Stevens, who noted that attendance at the event is “incredible,” warned that the slightest change to the mortgage market can impact the overall economy.
The MBA chief said that many CEOs of mortgage firms have told him that uncertainty and risk are still the biggest factors holding back the market. Litigation risk and the potential for regulatory enforcements have made quality control, risk management and regulatory compliance bigger priorities than more originations.
The current environment has tipped the market in favor of mega-lenders that benefit from economies of scale.
“The marketplace is off balance,” Stevens said. “We must restore a competitive and efficient mortgage marketplace where all have the opportunity for growth. To do this, policymakers must be aware of the impact of the litany of rules and regulations causing confusion in our industry and the mortgage marketplace.”
Stevens cited how HUD’s disparate impact rule, which requires lender to ensure that no one segment of the population is favored over another, conflicts with the Consumer Financial Protection Bureau’s ability-to-pay qualified mortgage rules, which makes the credit box so tight that lenders will have no choice but to lend to borrowers with higher incomes.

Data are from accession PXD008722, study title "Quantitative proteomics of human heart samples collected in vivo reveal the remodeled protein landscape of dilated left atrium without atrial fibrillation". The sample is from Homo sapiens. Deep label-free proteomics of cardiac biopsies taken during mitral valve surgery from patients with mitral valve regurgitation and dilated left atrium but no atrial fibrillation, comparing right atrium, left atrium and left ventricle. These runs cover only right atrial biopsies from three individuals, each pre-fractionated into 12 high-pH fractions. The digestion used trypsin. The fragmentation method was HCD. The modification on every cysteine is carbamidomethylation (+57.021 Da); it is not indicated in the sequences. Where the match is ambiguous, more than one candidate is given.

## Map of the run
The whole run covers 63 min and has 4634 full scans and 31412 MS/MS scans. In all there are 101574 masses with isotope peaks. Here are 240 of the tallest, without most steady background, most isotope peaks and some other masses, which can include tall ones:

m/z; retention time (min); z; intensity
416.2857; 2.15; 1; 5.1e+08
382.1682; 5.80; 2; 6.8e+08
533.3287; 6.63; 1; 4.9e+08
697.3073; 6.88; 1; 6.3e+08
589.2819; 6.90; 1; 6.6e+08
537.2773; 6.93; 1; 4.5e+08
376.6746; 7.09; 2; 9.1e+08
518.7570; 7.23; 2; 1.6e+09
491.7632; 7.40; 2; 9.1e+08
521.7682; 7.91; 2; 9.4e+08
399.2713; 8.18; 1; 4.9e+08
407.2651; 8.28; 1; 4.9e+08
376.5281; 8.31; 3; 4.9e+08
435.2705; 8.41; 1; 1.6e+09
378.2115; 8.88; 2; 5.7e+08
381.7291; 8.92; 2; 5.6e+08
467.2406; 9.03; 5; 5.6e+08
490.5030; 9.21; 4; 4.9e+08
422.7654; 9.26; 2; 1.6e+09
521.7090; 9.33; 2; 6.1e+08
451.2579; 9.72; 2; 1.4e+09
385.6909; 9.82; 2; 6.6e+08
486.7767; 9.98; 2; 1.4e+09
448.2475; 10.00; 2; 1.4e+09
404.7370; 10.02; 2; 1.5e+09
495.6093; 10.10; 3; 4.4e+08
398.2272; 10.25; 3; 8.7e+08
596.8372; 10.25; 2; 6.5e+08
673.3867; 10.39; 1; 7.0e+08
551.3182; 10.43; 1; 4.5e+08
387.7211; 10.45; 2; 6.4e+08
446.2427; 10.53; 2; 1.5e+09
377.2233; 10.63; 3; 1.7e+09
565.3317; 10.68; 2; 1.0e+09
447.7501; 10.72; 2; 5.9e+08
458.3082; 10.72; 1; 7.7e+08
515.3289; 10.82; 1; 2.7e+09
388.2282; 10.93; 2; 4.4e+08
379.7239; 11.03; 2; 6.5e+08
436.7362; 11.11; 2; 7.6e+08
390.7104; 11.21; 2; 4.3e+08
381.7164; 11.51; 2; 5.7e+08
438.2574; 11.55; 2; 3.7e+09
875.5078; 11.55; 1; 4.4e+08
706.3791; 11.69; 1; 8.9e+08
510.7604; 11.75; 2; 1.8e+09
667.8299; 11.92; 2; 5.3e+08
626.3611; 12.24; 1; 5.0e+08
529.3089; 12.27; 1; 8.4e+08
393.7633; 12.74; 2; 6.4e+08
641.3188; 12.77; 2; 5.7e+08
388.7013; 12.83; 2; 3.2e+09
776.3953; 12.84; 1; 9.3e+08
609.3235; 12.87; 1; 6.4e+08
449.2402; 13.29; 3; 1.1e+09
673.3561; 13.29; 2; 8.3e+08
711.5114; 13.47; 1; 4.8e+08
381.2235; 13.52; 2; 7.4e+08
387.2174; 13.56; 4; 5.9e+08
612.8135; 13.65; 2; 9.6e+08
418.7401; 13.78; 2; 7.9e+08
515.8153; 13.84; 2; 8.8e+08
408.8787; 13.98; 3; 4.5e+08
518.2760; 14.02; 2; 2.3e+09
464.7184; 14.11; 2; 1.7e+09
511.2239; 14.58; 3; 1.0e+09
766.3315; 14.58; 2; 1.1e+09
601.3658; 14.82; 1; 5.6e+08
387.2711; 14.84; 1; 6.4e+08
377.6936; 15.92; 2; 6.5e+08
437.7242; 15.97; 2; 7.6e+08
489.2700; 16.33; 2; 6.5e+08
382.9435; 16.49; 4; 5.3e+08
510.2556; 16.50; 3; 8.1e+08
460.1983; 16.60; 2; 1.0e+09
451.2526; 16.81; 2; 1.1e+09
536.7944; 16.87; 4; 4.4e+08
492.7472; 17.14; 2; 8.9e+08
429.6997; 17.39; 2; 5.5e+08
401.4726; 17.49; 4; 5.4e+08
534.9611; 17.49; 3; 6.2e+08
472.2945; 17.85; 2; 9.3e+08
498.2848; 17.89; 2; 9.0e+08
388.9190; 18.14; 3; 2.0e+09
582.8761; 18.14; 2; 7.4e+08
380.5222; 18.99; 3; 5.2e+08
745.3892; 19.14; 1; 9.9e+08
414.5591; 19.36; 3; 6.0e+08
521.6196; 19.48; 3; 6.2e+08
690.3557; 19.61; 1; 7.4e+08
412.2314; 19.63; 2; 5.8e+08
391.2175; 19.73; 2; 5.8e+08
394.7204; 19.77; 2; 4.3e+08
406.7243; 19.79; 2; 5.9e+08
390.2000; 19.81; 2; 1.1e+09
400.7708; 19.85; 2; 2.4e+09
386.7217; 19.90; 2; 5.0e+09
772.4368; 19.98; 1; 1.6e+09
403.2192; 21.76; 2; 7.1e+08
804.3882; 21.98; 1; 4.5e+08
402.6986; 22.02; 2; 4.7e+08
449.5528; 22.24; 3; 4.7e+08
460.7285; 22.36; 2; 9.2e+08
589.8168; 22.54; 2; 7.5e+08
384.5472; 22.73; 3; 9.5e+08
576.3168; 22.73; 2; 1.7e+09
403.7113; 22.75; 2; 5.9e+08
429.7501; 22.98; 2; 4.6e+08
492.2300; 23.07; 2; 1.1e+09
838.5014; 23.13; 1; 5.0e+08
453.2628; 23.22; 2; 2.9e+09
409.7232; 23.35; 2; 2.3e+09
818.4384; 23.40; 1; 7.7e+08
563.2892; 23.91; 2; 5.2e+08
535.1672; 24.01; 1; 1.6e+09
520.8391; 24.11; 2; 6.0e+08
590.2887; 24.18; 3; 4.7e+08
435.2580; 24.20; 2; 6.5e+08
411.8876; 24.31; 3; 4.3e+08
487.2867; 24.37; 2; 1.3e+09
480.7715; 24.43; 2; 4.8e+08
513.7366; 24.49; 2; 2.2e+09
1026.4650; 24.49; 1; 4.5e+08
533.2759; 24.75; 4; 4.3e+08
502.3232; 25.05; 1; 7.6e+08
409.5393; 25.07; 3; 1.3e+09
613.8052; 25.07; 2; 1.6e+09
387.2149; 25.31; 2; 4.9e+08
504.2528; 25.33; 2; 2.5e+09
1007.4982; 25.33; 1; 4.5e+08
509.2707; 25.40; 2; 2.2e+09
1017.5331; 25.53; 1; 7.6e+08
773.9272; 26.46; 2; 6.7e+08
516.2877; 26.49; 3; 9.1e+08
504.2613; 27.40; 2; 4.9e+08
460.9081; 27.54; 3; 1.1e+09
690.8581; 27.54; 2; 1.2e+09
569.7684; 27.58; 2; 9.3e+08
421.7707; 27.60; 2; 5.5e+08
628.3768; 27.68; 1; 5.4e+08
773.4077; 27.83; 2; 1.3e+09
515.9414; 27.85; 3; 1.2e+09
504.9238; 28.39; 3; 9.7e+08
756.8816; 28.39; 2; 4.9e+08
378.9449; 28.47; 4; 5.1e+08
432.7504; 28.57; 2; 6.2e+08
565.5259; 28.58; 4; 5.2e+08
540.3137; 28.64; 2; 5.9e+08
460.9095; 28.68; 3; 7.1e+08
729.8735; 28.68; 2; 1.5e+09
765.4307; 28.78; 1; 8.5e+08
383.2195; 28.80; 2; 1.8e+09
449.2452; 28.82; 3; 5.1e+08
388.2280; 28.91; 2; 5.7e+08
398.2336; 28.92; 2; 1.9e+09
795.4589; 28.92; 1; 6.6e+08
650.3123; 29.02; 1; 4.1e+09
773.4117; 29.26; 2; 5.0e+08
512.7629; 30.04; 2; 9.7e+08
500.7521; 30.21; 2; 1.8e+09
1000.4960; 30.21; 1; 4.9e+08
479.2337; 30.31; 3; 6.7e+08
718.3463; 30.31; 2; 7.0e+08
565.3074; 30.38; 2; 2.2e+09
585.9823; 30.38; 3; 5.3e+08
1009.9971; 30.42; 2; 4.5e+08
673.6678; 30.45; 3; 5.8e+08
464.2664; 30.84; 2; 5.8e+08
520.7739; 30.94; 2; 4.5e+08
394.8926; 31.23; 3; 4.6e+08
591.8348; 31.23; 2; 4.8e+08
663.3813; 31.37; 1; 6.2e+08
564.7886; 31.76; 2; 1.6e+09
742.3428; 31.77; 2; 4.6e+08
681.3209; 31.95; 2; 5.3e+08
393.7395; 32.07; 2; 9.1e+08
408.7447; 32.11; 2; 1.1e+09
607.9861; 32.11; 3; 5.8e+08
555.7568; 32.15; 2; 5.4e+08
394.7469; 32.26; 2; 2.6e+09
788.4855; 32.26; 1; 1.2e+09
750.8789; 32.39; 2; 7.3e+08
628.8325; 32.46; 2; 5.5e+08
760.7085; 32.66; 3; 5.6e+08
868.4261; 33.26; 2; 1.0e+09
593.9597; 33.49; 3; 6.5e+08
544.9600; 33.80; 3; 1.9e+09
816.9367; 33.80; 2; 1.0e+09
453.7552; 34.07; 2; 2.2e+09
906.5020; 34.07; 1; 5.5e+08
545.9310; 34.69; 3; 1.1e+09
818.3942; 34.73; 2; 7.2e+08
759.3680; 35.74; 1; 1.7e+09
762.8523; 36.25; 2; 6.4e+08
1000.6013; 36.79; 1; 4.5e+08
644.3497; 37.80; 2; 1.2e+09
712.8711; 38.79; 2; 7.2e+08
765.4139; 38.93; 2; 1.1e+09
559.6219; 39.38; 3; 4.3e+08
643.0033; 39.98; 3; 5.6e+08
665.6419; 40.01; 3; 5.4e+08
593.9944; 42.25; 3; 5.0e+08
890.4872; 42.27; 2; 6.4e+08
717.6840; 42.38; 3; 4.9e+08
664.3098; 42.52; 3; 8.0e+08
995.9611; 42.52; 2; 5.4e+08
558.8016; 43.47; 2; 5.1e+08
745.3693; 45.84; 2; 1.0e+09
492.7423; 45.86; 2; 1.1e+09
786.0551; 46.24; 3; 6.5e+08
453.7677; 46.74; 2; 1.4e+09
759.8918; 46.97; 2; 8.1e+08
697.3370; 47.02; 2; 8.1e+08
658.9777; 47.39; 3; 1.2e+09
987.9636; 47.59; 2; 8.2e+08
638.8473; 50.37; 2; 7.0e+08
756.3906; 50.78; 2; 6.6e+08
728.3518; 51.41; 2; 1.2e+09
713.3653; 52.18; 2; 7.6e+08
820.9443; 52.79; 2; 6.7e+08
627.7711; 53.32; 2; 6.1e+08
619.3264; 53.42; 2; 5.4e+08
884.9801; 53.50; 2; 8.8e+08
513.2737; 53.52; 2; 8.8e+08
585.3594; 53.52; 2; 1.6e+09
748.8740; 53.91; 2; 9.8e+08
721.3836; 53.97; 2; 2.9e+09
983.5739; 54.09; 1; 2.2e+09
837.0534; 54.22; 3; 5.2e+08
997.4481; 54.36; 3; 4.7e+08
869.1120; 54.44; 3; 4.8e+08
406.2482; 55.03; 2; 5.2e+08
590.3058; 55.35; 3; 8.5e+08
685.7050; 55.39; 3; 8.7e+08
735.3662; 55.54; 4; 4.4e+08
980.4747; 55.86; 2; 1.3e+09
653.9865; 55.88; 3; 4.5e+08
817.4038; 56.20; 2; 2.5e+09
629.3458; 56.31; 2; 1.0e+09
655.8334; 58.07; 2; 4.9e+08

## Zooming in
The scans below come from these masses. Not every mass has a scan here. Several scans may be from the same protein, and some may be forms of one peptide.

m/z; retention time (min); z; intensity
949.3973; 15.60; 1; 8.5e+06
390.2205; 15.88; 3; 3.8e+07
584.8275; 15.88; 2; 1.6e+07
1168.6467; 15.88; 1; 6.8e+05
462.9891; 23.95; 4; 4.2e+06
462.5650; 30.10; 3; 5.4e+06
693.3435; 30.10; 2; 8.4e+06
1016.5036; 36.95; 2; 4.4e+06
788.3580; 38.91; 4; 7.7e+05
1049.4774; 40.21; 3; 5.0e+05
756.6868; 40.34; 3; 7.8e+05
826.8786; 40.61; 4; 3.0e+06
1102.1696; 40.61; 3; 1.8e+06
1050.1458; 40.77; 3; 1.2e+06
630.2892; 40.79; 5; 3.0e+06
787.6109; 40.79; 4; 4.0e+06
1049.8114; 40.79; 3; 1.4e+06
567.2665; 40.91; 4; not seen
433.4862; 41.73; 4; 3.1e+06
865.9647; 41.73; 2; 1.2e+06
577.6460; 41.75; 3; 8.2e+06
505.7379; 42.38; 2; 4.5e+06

He repeated the group’s calls for a “traffic cop” housing policy coordinator to break through the dysfunction of Washington, D.C., policymaking and ensure regulations compliment each other.
Also creating obstacles is the lack of transparency with policymaking at Fannie Mae and Freddie Mac. He says that the pair of government-controlled companies are no longer private entities, finance nearly two thirds of the residential market and “have the ability to rock our world with a single policy change.”
But despite all the obstacles facing small and mid-sized mortgage firms, there is light at the end of the tunnel.
“Our industry has the potential for a very bright future. We have record low rates, home prices are stabilizing, consumer sentiment is rising and the affordability index is near its peak,” Stevens stated. “In addition, an enormous opportunity lies ahead with the Echo Boom Generation, who are 80 million strong and just starting to turn 30, wanting to buy homes to raise their families.”